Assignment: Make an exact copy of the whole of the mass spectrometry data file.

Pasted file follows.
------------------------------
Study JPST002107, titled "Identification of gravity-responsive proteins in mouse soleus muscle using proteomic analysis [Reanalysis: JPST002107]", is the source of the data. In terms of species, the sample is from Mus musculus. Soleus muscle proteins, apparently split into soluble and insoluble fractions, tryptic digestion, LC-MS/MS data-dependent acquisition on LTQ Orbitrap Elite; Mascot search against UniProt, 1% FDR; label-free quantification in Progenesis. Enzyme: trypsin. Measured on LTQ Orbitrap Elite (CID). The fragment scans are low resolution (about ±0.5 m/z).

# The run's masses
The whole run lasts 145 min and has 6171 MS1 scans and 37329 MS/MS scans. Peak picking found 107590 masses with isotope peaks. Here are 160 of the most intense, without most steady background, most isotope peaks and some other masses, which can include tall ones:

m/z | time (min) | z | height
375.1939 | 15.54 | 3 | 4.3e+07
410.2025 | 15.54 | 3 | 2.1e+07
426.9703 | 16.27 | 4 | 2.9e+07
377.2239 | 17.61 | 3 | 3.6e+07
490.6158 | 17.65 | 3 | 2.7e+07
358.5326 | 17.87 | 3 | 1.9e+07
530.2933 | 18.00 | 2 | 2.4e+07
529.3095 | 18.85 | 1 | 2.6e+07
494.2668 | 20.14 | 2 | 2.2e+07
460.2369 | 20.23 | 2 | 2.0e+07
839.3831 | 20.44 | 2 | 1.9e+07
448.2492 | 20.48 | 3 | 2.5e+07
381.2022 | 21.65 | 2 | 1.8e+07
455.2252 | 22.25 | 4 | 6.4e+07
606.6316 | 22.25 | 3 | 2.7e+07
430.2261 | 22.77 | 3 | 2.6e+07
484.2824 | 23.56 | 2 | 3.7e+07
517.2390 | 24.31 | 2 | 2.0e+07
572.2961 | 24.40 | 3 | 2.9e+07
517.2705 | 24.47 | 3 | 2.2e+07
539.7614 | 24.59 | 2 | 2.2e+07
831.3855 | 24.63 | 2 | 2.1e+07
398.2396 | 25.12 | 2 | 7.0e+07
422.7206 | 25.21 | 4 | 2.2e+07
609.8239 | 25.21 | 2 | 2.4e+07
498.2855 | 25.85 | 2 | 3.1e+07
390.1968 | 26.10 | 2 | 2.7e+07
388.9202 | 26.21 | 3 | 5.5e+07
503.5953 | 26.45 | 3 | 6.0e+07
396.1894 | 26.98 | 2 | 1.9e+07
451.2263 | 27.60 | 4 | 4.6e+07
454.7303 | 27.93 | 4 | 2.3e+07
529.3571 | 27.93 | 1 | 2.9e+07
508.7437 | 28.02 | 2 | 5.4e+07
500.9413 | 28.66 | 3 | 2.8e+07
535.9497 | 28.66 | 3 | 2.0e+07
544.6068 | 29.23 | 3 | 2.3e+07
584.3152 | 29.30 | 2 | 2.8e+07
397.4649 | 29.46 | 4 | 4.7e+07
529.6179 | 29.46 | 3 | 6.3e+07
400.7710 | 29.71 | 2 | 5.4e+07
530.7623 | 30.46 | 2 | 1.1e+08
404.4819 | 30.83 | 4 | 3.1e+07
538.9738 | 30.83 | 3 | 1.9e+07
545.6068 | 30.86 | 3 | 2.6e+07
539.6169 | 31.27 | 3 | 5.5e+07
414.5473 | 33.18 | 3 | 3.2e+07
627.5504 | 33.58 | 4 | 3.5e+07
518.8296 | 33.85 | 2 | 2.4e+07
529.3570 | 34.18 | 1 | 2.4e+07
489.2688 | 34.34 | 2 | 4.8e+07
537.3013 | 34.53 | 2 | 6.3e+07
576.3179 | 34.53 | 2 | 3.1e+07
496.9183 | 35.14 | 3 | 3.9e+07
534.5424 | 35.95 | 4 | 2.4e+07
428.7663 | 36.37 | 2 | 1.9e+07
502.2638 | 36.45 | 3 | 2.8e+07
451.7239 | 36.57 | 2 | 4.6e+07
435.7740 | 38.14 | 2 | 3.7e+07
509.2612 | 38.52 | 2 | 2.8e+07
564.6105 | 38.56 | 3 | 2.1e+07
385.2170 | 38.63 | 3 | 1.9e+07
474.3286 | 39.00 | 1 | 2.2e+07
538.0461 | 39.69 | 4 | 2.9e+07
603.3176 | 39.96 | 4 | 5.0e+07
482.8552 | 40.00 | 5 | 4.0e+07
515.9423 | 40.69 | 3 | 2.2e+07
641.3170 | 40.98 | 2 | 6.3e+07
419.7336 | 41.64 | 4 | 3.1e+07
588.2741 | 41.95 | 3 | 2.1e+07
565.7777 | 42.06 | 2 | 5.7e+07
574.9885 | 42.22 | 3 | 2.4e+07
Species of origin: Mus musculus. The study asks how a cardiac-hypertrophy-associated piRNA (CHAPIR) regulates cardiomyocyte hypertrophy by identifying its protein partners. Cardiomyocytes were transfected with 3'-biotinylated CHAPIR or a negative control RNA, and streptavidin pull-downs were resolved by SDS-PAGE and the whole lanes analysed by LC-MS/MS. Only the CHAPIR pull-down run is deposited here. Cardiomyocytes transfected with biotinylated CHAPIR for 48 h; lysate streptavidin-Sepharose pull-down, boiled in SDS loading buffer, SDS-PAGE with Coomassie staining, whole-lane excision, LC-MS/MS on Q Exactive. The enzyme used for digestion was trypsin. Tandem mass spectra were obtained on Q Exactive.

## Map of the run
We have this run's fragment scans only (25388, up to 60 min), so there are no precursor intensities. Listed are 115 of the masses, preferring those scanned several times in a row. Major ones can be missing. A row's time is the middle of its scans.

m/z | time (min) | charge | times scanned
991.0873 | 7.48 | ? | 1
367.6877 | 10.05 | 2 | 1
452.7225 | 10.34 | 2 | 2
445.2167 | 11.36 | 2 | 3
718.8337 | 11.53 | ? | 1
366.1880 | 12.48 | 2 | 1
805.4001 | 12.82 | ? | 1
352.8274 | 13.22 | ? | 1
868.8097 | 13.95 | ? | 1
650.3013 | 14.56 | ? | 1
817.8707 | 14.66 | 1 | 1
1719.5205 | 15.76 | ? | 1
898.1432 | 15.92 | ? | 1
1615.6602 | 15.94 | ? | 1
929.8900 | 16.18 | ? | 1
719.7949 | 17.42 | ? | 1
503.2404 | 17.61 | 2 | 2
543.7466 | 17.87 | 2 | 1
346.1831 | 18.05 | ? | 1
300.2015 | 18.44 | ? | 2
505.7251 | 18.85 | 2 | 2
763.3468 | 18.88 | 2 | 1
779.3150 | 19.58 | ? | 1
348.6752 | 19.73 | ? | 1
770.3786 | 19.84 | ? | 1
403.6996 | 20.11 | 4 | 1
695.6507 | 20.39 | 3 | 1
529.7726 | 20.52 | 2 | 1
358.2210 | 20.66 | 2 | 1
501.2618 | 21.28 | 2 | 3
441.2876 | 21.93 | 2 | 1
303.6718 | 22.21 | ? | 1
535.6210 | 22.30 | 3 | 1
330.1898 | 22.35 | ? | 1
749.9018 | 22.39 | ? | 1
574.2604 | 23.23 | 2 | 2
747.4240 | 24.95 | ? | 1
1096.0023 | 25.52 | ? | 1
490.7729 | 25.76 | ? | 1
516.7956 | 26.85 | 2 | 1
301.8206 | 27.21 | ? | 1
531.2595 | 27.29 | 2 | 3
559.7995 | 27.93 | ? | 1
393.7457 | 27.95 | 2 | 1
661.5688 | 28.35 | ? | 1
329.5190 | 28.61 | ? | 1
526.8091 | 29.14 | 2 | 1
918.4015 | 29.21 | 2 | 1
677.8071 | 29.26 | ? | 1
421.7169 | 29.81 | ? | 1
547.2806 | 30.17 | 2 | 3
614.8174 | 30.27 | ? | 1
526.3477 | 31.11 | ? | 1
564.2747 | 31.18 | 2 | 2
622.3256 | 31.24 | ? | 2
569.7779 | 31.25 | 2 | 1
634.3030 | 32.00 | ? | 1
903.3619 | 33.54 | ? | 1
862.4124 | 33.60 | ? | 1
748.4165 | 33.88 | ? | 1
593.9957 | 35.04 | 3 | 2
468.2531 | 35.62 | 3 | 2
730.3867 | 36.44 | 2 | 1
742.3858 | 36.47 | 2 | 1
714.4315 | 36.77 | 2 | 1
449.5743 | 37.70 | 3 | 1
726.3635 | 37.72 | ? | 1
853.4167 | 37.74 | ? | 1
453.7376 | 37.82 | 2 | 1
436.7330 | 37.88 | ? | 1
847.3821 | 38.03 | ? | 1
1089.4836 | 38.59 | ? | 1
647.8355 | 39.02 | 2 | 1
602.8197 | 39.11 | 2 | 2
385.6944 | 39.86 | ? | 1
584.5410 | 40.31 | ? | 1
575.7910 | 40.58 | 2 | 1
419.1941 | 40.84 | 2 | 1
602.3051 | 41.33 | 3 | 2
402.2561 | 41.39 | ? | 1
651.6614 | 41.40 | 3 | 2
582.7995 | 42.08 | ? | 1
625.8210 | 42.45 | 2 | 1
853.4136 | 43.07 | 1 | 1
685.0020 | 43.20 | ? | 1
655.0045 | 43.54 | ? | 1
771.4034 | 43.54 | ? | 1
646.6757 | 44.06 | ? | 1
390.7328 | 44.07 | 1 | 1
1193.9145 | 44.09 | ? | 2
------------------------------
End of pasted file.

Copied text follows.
Study JPST002107, titled "Identification of gravity-responsive proteins in mouse soleus muscle using proteomic analysis [Reanalysis: JPST002107]", is the source of the data. In terms of species, the sample is from Mus musculus. Soleus muscle proteins, apparently split into soluble and insoluble fractions, tryptic digestion, LC-MS/MS data-dependent acquisition on LTQ Orbitrap Elite; Mascot search against UniProt, 1% FDR; label-free quantification in Progenesis. Enzyme: trypsin. Measured on LTQ Orbitrap Elite (CID). The fragment scans are low resolution (about ±0.5 m/z).

# The run's masses
The whole run lasts 145 min and has 6171 MS1 scans and 37329 MS/MS scans. Peak picking found 107590 masses with isotope peaks. Here are 160 of the most intense, without most steady background, most isotope peaks and some other masses, which can include tall ones:

m/z | time (min) | z | height
375.1939 | 15.54 | 3 | 4.3e+07
410.2025 | 15.54 | 3 | 2.1e+07
426.9703 | 16.27 | 4 | 2.9e+07
377.2239 | 17.61 | 3 | 3.6e+07
490.6158 | 17.65 | 3 | 2.7e+07
358.5326 | 17.87 | 3 | 1.9e+07
530.2933 | 18.00 | 2 | 2.4e+07
529.3095 | 18.85 | 1 | 2.6e+07
494.2668 | 20.14 | 2 | 2.2e+07
460.2369 | 20.23 | 2 | 2.0e+07
839.3831 | 20.44 | 2 | 1.9e+07
448.2492 | 20.48 | 3 | 2.5e+07
381.2022 | 21.65 | 2 | 1.8e+07
455.2252 | 22.25 | 4 | 6.4e+07
606.6316 | 22.25 | 3 | 2.7e+07
430.2261 | 22.77 | 3 | 2.6e+07
484.2824 | 23.56 | 2 | 3.7e+07
517.2390 | 24.31 | 2 | 2.0e+07
572.2961 | 24.40 | 3 | 2.9e+07
517.2705 | 24.47 | 3 | 2.2e+07
539.7614 | 24.59 | 2 | 2.2e+07
831.3855 | 24.63 | 2 | 2.1e+07
398.2396 | 25.12 | 2 | 7.0e+07
422.7206 | 25.21 | 4 | 2.2e+07
609.8239 | 25.21 | 2 | 2.4e+07
498.2855 | 25.85 | 2 | 3.1e+07
390.1968 | 26.10 | 2 | 2.7e+07
388.9202 | 26.21 | 3 | 5.5e+07
503.5953 | 26.45 | 3 | 6.0e+07
396.1894 | 26.98 | 2 | 1.9e+07
451.2263 | 27.60 | 4 | 4.6e+07
454.7303 | 27.93 | 4 | 2.3e+07
529.3571 | 27.93 | 1 | 2.9e+07
508.7437 | 28.02 | 2 | 5.4e+07
500.9413 | 28.66 | 3 | 2.8e+07
535.9497 | 28.66 | 3 | 2.0e+07
544.6068 | 29.23 | 3 | 2.3e+07
584.3152 | 29.30 | 2 | 2.8e+07
397.4649 | 29.46 | 4 | 4.7e+07
529.6179 | 29.46 | 3 | 6.3e+07
400.7710 | 29.71 | 2 | 5.4e+07
530.7623 | 30.46 | 2 | 1.1e+08
404.4819 | 30.83 | 4 | 3.1e+07
538.9738 | 30.83 | 3 | 1.9e+07
545.6068 | 30.86 | 3 | 2.6e+07
539.6169 | 31.27 | 3 | 5.5e+07
414.5473 | 33.18 | 3 | 3.2e+07
627.5504 | 33.58 | 4 | 3.5e+07
518.8296 | 33.85 | 2 | 2.4e+07
529.3570 | 34.18 | 1 | 2.4e+07
489.2688 | 34.34 | 2 | 4.8e+07
537.3013 | 34.53 | 2 | 6.3e+07
576.3179 | 34.53 | 2 | 3.1e+07
496.9183 | 35.14 | 3 | 3.9e+07
534.5424 | 35.95 | 4 | 2.4e+07
428.7663 | 36.37 | 2 | 1.9e+07
502.2638 | 36.45 | 3 | 2.8e+07
451.7239 | 36.57 | 2 | 4.6e+07
435.7740 | 38.14 | 2 | 3.7e+07
509.2612 | 38.52 | 2 | 2.8e+07
564.6105 | 38.56 | 3 | 2.1e+07
385.2170 | 38.63 | 3 | 1.9e+07
474.3286 | 39.00 | 1 | 2.2e+07
538.0461 | 39.69 | 4 | 2.9e+07
603.3176 | 39.96 | 4 | 5.0e+07
482.8552 | 40.00 | 5 | 4.0e+07
515.9423 | 40.69 | 3 | 2.2e+07
641.3170 | 40.98 | 2 | 6.3e+07
419.7336 | 41.64 | 4 | 3.1e+07
588.2741 | 41.95 | 3 | 2.1e+07
565.7777 | 42.06 | 2 | 5.7e+07
574.9885 | 42.22 | 3 | 2.4e+07
Species of origin: Mus musculus. The study asks how a cardiac-hypertrophy-associated piRNA (CHAPIR) regulates cardiomyocyte hypertrophy by identifying its protein partners. Cardiomyocytes were transfected with 3'-biotinylated CHAPIR or a negative control RNA, and streptavidin pull-downs were resolved by SDS-PAGE and the whole lanes analysed by LC-MS/MS. Only the CHAPIR pull-down run is deposited here. Cardiomyocytes transfected with biotinylated CHAPIR for 48 h; lysate streptavidin-Sepharose pull-down, boiled in SDS loading buffer, SDS-PAGE with Coomassie staining, whole-lane excision, LC-MS/MS on Q Exactive. The enzyme used for digestion was trypsin. Tandem mass spectra were obtained on Q Exactive.

## Map of the run
We have this run's fragment scans only (25388, up to 60 min), so there are no precursor intensities. Listed are 115 of the masses, preferring those scanned several times in a row. Major ones can be missing. A row's time is the middle of its scans.

m/z | time (min) | charge | times scanned
991.0873 | 7.48 | ? | 1
367.6877 | 10.05 | 2 | 1
452.7225 | 10.34 | 2 | 2
445.2167 | 11.36 | 2 | 3
718.8337 | 11.53 | ? | 1
366.1880 | 12.48 | 2 | 1
805.4001 | 12.82 | ? | 1
352.8274 | 13.22 | ? | 1
868.8097 | 13.95 | ? | 1
650.3013 | 14.56 | ? | 1
817.8707 | 14.66 | 1 | 1
1719.5205 | 15.76 | ? | 1
898.1432 | 15.92 | ? | 1
1615.6602 | 15.94 | ? | 1
929.8900 | 16.18 | ? | 1
719.7949 | 17.42 | ? | 1
503.2404 | 17.61 | 2 | 2
543.7466 | 17.87 | 2 | 1
346.1831 | 18.05 | ? | 1
300.2015 | 18.44 | ? | 2
505.7251 | 18.85 | 2 | 2
763.3468 | 18.88 | 2 | 1
779.3150 | 19.58 | ? | 1
348.6752 | 19.73 | ? | 1
770.3786 | 19.84 | ? | 1
403.6996 | 20.11 | 4 | 1
695.6507 | 20.39 | 3 | 1
529.7726 | 20.52 | 2 | 1
358.2210 | 20.66 | 2 | 1
501.2618 | 21.28 | 2 | 3
441.2876 | 21.93 | 2 | 1
303.6718 | 22.21 | ? | 1
535.6210 | 22.30 | 3 | 1
330.1898 | 22.35 | ? | 1
749.9018 | 22.39 | ? | 1
574.2604 | 23.23 | 2 | 2
747.4240 | 24.95 | ? | 1
1096.0023 | 25.52 | ? | 1
490.7729 | 25.76 | ? | 1
516.7956 | 26.85 | 2 | 1
301.8206 | 27.21 | ? | 1
531.2595 | 27.29 | 2 | 3
559.7995 | 27.93 | ? | 1
393.7457 | 27.95 | 2 | 1
661.5688 | 28.35 | ? | 1
329.5190 | 28.61 | ? | 1
526.8091 | 29.14 | 2 | 1
918.4015 | 29.21 | 2 | 1
677.8071 | 29.26 | ? | 1
421.7169 | 29.81 | ? | 1
547.2806 | 30.17 | 2 | 3
614.8174 | 30.27 | ? | 1
526.3477 | 31.11 | ? | 1
564.2747 | 31.18 | 2 | 2
622.3256 | 31.24 | ? | 2
569.7779 | 31.25 | 2 | 1
634.3030 | 32.00 | ? | 1
903.3619 | 33.54 | ? | 1
862.4124 | 33.60 | ? | 1
748.4165 | 33.88 | ? | 1
593.9957 | 35.04 | 3 | 2
468.2531 | 35.62 | 3 | 2
730.3867 | 36.44 | 2 | 1
742.3858 | 36.47 | 2 | 1
714.4315 | 36.77 | 2 | 1
449.5743 | 37.70 | 3 | 1
726.3635 | 37.72 | ? | 1
853.4167 | 37.74 | ? | 1
453.7376 | 37.82 | 2 | 1
436.7330 | 37.88 | ? | 1
847.3821 | 38.03 | ? | 1
1089.4836 | 38.59 | ? | 1
647.8355 | 39.02 | 2 | 1
602.8197 | 39.11 | 2 | 2
385.6944 | 39.86 | ? | 1
584.5410 | 40.31 | ? | 1
575.7910 | 40.58 | 2 | 1
419.1941 | 40.84 | 2 | 1
602.3051 | 41.33 | 3 | 2
402.2561 | 41.39 | ? | 1
651.6614 | 41.40 | 3 | 2
582.7995 | 42.08 | ? | 1
625.8210 | 42.45 | 2 | 1
853.4136 | 43.07 | 1 | 1
685.0020 | 43.20 | ? | 1
655.0045 | 43.54 | ? | 1
771.4034 | 43.54 | ? | 1
646.6757 | 44.06 | ? | 1
390.7328 | 44.07 | 1 | 1
1193.9145 | 44.09 | ? | 2